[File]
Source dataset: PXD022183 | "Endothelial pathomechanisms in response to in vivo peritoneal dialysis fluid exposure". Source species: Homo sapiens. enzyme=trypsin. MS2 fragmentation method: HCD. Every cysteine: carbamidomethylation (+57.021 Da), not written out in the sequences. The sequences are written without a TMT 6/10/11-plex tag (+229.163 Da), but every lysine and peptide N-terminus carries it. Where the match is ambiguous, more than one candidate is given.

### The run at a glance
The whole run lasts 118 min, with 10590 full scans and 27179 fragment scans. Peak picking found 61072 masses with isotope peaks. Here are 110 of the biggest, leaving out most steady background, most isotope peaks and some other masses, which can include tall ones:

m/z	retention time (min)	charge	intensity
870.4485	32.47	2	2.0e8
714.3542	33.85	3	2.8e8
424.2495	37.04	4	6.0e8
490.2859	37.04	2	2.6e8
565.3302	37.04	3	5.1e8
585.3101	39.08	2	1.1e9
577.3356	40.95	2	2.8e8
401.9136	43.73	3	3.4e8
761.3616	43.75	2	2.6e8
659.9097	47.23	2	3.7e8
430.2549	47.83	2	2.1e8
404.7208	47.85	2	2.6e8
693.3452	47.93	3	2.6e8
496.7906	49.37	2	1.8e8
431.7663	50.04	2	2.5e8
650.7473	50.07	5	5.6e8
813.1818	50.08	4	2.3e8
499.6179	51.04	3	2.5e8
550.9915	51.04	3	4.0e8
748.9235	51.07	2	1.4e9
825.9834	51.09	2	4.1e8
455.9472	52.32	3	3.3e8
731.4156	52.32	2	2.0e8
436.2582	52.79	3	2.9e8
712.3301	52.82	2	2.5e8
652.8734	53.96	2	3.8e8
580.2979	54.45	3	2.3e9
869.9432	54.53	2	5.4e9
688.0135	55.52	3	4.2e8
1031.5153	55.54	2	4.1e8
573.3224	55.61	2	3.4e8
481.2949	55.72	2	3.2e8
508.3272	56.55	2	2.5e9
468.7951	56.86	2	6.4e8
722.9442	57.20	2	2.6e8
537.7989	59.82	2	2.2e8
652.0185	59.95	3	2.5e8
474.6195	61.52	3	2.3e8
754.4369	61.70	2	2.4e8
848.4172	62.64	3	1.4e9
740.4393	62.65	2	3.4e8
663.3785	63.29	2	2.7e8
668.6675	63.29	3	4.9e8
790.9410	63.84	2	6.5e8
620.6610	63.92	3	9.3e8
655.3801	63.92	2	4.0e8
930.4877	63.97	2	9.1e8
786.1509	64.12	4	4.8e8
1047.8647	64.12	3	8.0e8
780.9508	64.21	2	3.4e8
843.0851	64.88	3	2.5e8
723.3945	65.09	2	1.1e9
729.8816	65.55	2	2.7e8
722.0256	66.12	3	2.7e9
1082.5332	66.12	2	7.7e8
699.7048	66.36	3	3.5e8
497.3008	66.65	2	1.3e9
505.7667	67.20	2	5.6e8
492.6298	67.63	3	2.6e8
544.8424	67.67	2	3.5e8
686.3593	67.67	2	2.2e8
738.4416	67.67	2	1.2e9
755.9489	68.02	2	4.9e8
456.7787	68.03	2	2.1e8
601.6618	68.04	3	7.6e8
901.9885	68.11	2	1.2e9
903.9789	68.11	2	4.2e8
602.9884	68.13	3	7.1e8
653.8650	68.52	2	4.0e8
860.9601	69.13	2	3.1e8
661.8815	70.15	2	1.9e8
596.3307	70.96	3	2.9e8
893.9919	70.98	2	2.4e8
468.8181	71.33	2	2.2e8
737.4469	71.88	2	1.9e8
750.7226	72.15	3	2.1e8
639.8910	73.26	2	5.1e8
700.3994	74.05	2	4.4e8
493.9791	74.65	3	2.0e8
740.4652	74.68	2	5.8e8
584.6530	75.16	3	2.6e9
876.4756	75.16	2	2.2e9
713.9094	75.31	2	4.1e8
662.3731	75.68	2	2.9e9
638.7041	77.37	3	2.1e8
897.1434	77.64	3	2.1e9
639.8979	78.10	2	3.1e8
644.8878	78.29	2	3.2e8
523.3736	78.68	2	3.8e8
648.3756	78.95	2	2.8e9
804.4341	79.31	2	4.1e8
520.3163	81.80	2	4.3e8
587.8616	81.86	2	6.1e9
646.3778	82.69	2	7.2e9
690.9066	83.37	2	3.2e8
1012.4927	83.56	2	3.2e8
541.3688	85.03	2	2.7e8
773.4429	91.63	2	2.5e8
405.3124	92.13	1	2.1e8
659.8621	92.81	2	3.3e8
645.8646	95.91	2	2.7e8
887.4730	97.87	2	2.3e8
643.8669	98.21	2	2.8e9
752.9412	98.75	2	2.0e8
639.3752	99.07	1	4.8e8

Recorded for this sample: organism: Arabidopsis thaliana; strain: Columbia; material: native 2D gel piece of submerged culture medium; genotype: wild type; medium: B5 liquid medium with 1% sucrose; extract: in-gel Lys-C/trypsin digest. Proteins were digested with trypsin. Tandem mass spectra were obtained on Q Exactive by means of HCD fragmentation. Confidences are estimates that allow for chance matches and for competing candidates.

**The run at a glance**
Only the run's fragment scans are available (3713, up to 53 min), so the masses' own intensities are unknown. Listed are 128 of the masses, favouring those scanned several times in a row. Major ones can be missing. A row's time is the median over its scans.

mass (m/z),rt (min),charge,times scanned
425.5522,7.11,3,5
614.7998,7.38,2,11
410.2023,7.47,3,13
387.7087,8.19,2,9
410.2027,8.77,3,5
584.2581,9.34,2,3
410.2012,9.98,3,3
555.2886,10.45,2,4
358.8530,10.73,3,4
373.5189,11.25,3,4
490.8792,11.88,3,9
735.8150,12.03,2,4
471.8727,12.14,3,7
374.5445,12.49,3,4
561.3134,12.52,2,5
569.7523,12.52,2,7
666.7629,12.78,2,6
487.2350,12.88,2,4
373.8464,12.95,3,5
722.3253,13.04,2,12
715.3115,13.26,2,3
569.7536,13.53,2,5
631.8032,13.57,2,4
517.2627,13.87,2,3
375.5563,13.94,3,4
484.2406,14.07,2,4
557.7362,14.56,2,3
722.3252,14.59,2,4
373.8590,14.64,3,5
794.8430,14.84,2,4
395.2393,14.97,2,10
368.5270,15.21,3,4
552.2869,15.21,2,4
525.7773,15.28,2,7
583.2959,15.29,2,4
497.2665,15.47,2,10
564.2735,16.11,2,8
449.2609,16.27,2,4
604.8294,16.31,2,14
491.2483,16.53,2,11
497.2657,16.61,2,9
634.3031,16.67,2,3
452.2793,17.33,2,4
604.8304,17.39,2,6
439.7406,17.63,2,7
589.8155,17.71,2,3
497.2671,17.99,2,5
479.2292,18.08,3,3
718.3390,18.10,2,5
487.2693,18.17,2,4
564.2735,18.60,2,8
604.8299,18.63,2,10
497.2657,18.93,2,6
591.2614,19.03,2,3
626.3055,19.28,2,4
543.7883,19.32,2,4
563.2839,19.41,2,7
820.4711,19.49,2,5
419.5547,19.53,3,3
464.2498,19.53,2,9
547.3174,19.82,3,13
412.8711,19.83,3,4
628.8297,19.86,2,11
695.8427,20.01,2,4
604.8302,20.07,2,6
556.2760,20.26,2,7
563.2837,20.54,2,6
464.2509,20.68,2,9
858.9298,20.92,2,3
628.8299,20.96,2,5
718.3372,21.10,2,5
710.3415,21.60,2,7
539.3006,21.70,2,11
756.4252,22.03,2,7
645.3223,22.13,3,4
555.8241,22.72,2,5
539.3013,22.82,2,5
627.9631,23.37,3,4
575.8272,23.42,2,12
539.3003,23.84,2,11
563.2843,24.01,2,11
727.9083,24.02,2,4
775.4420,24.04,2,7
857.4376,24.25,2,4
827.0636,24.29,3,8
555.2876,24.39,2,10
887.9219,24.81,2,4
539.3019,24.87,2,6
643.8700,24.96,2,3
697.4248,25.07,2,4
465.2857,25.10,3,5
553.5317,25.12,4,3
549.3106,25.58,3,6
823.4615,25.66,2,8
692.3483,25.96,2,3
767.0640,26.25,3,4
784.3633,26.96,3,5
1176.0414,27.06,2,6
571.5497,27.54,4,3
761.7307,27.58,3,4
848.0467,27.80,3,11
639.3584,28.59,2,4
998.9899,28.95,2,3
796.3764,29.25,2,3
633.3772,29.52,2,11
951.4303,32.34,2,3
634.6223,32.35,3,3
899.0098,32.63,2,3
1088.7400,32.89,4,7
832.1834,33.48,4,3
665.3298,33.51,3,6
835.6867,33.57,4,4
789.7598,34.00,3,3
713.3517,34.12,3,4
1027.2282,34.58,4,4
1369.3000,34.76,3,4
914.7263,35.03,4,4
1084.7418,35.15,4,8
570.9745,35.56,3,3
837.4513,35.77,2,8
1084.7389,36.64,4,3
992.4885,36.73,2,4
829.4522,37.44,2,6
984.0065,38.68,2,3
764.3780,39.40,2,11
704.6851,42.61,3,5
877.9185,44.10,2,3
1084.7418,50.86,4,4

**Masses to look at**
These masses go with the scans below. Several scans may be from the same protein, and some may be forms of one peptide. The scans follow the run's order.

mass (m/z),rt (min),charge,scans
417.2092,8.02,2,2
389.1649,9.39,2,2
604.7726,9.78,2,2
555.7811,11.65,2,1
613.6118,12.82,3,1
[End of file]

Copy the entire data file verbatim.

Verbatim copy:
Source dataset: PXD022183 | "Endothelial pathomechanisms in response to in vivo peritoneal dialysis fluid exposure". Source species: Homo sapiens. enzyme=trypsin. MS2 fragmentation method: HCD. Every cysteine: carbamidomethylation (+57.021 Da), not written out in the sequences. The sequences are written without a TMT 6/10/11-plex tag (+229.163 Da), but every lysine and peptide N-terminus carries it. Where the match is ambiguous, more than one candidate is given.

### The run at a glance
The whole run lasts 118 min, with 10590 full scans and 27179 fragment scans. Peak picking found 61072 masses with isotope peaks. Here are 110 of the biggest, leaving out most steady background, most isotope peaks and some other masses, which can include tall ones:

m/z	retention time (min)	charge	intensity
870.4485	32.47	2	2.0e8
714.3542	33.85	3	2.8e8
424.2495	37.04	4	6.0e8
490.2859	37.04	2	2.6e8
565.3302	37.04	3	5.1e8
585.3101	39.08	2	1.1e9
577.3356	40.95	2	2.8e8
401.9136	43.73	3	3.4e8
761.3616	43.75	2	2.6e8
659.9097	47.23	2	3.7e8
430.2549	47.83	2	2.1e8
404.7208	47.85	2	2.6e8
693.3452	47.93	3	2.6e8
496.7906	49.37	2	1.8e8
431.7663	50.04	2	2.5e8
650.7473	50.07	5	5.6e8
813.1818	50.08	4	2.3e8
499.6179	51.04	3	2.5e8
550.9915	51.04	3	4.0e8
748.9235	51.07	2	1.4e9
825.9834	51.09	2	4.1e8
455.9472	52.32	3	3.3e8
731.4156	52.32	2	2.0e8
436.2582	52.79	3	2.9e8
712.3301	52.82	2	2.5e8
652.8734	53.96	2	3.8e8
580.2979	54.45	3	2.3e9
869.9432	54.53	2	5.4e9
688.0135	55.52	3	4.2e8
1031.5153	55.54	2	4.1e8
573.3224	55.61	2	3.4e8
481.2949	55.72	2	3.2e8
508.3272	56.55	2	2.5e9
468.7951	56.86	2	6.4e8
722.9442	57.20	2	2.6e8
537.7989	59.82	2	2.2e8
652.0185	59.95	3	2.5e8
474.6195	61.52	3	2.3e8
754.4369	61.70	2	2.4e8
848.4172	62.64	3	1.4e9
740.4393	62.65	2	3.4e8
663.3785	63.29	2	2.7e8
668.6675	63.29	3	4.9e8
790.9410	63.84	2	6.5e8
620.6610	63.92	3	9.3e8
655.3801	63.92	2	4.0e8
930.4877	63.97	2	9.1e8
786.1509	64.12	4	4.8e8
1047.8647	64.12	3	8.0e8
780.9508	64.21	2	3.4e8
843.0851	64.88	3	2.5e8
723.3945	65.09	2	1.1e9
729.8816	65.55	2	2.7e8
722.0256	66.12	3	2.7e9
1082.5332	66.12	2	7.7e8
699.7048	66.36	3	3.5e8
497.3008	66.65	2	1.3e9
505.7667	67.20	2	5.6e8
492.6298	67.63	3	2.6e8
544.8424	67.67	2	3.5e8
686.3593	67.67	2	2.2e8
738.4416	67.67	2	1.2e9
755.9489	68.02	2	4.9e8
456.7787	68.03	2	2.1e8
601.6618	68.04	3	7.6e8
901.9885	68.11	2	1.2e9
903.9789	68.11	2	4.2e8
602.9884	68.13	3	7.1e8
653.8650	68.52	2	4.0e8
860.9601	69.13	2	3.1e8
661.8815	70.15	2	1.9e8
596.3307	70.96	3	2.9e8
893.9919	70.98	2	2.4e8
468.8181	71.33	2	2.2e8
737.4469	71.88	2	1.9e8
750.7226	72.15	3	2.1e8
639.8910	73.26	2	5.1e8
700.3994	74.05	2	4.4e8
493.9791	74.65	3	2.0e8
740.4652	74.68	2	5.8e8
584.6530	75.16	3	2.6e9
876.4756	75.16	2	2.2e9
713.9094	75.31	2	4.1e8
662.3731	75.68	2	2.9e9
638.7041	77.37	3	2.1e8
897.1434	77.64	3	2.1e9
639.8979	78.10	2	3.1e8
644.8878	78.29	2	3.2e8
523.3736	78.68	2	3.8e8
648.3756	78.95	2	2.8e9
804.4341	79.31	2	4.1e8
520.3163	81.80	2	4.3e8
587.8616	81.86	2	6.1e9
646.3778	82.69	2	7.2e9
690.9066	83.37	2	3.2e8
1012.4927	83.56	2	3.2e8
541.3688	85.03	2	2.7e8
773.4429	91.63	2	2.5e8
405.3124	92.13	1	2.1e8
659.8621	92.81	2	3.3e8
645.8646	95.91	2	2.7e8
887.4730	97.87	2	2.3e8
643.8669	98.21	2	2.8e9
752.9412	98.75	2	2.0e8
639.3752	99.07	1	4.8e8

Recorded for this sample: organism: Arabidopsis thaliana; strain: Columbia; material: native 2D gel piece of submerged culture medium; genotype: wild type; medium: B5 liquid medium with 1% sucrose; extract: in-gel Lys-C/trypsin digest. Proteins were digested with trypsin. Tandem mass spectra were obtained on Q Exactive by means of HCD fragmentation. Confidences are estimates that allow for chance matches and for competing candidates.

**The run at a glance**
Only the run's fragment scans are available (3713, up to 53 min), so the masses' own intensities are unknown. Listed are 128 of the masses, favouring those scanned several times in a row. Major ones can be missing. A row's time is the median over its scans.

mass (m/z),rt (min),charge,times scanned
425.5522,7.11,3,5
614.7998,7.38,2,11
410.2023,7.47,3,13
387.7087,8.19,2,9
410.2027,8.77,3,5
584.2581,9.34,2,3
410.2012,9.98,3,3
555.2886,10.45,2,4
358.8530,10.73,3,4
373.5189,11.25,3,4
490.8792,11.88,3,9
735.8150,12.03,2,4
471.8727,12.14,3,7
374.5445,12.49,3,4
561.3134,12.52,2,5
569.7523,12.52,2,7
666.7629,12.78,2,6
487.2350,12.88,2,4
373.8464,12.95,3,5
722.3253,13.04,2,12
715.3115,13.26,2,3
569.7536,13.53,2,5
631.8032,13.57,2,4
517.2627,13.87,2,3
375.5563,13.94,3,4
484.2406,14.07,2,4
557.7362,14.56,2,3
722.3252,14.59,2,4
373.8590,14.64,3,5
794.8430,14.84,2,4
395.2393,14.97,2,10
368.5270,15.21,3,4
552.2869,15.21,2,4
525.7773,15.28,2,7
583.2959,15.29,2,4
497.2665,15.47,2,10
564.2735,16.11,2,8
449.2609,16.27,2,4
604.8294,16.31,2,14
491.2483,16.53,2,11
497.2657,16.61,2,9
634.3031,16.67,2,3
452.2793,17.33,2,4
604.8304,17.39,2,6
439.7406,17.63,2,7
589.8155,17.71,2,3
497.2671,17.99,2,5
479.2292,18.08,3,3
718.3390,18.10,2,5
487.2693,18.17,2,4
564.2735,18.60,2,8
604.8299,18.63,2,10
497.2657,18.93,2,6
591.2614,19.03,2,3
626.3055,19.28,2,4
543.7883,19.32,2,4
563.2839,19.41,2,7
820.4711,19.49,2,5
419.5547,19.53,3,3
464.2498,19.53,2,9
547.3174,19.82,3,13
412.8711,19.83,3,4
628.8297,19.86,2,11
695.8427,20.01,2,4
604.8302,20.07,2,6
556.2760,20.26,2,7
563.2837,20.54,2,6
464.2509,20.68,2,9
858.9298,20.92,2,3
628.8299,20.96,2,5
718.3372,21.10,2,5
710.3415,21.60,2,7
539.3006,21.70,2,11
756.4252,22.03,2,7
645.3223,22.13,3,4
555.8241,22.72,2,5
539.3013,22.82,2,5
627.9631,23.37,3,4
575.8272,23.42,2,12
539.3003,23.84,2,11
563.2843,24.01,2,11
727.9083,24.02,2,4
775.4420,24.04,2,7
857.4376,24.25,2,4
827.0636,24.29,3,8
555.2876,24.39,2,10
887.9219,24.81,2,4
539.3019,24.87,2,6
643.8700,24.96,2,3
697.4248,25.07,2,4
465.2857,25.10,3,5
553.5317,25.12,4,3
549.3106,25.58,3,6
823.4615,25.66,2,8
692.3483,25.96,2,3
767.0640,26.25,3,4
784.3633,26.96,3,5
1176.0414,27.06,2,6
571.5497,27.54,4,3
761.7307,27.58,3,4
848.0467,27.80,3,11
639.3584,28.59,2,4
998.9899,28.95,2,3
796.3764,29.25,2,3
633.3772,29.52,2,11
951.4303,32.34,2,3
634.6223,32.35,3,3
899.0098,32.63,2,3
1088.7400,32.89,4,7
832.1834,33.48,4,3
665.3298,33.51,3,6
835.6867,33.57,4,4
789.7598,34.00,3,3
713.3517,34.12,3,4
1027.2282,34.58,4,4
1369.3000,34.76,3,4
914.7263,35.03,4,4
1084.7418,35.15,4,8
570.9745,35.56,3,3
837.4513,35.77,2,8
1084.7389,36.64,4,3
992.4885,36.73,2,4
829.4522,37.44,2,6
984.0065,38.68,2,3
764.3780,39.40,2,11
704.6851,42.61,3,5
877.9185,44.10,2,3
1084.7418,50.86,4,4

**Masses to look at**
These masses go with the scans below. Several scans may be from the same protein, and some may be forms of one peptide. The scans follow the run's order.

mass (m/z),rt (min),charge,scans
417.2092,8.02,2,2
389.1649,9.39,2,2
604.7726,9.78,2,2
555.7811,11.65,2,1
613.6118,12.82,3,1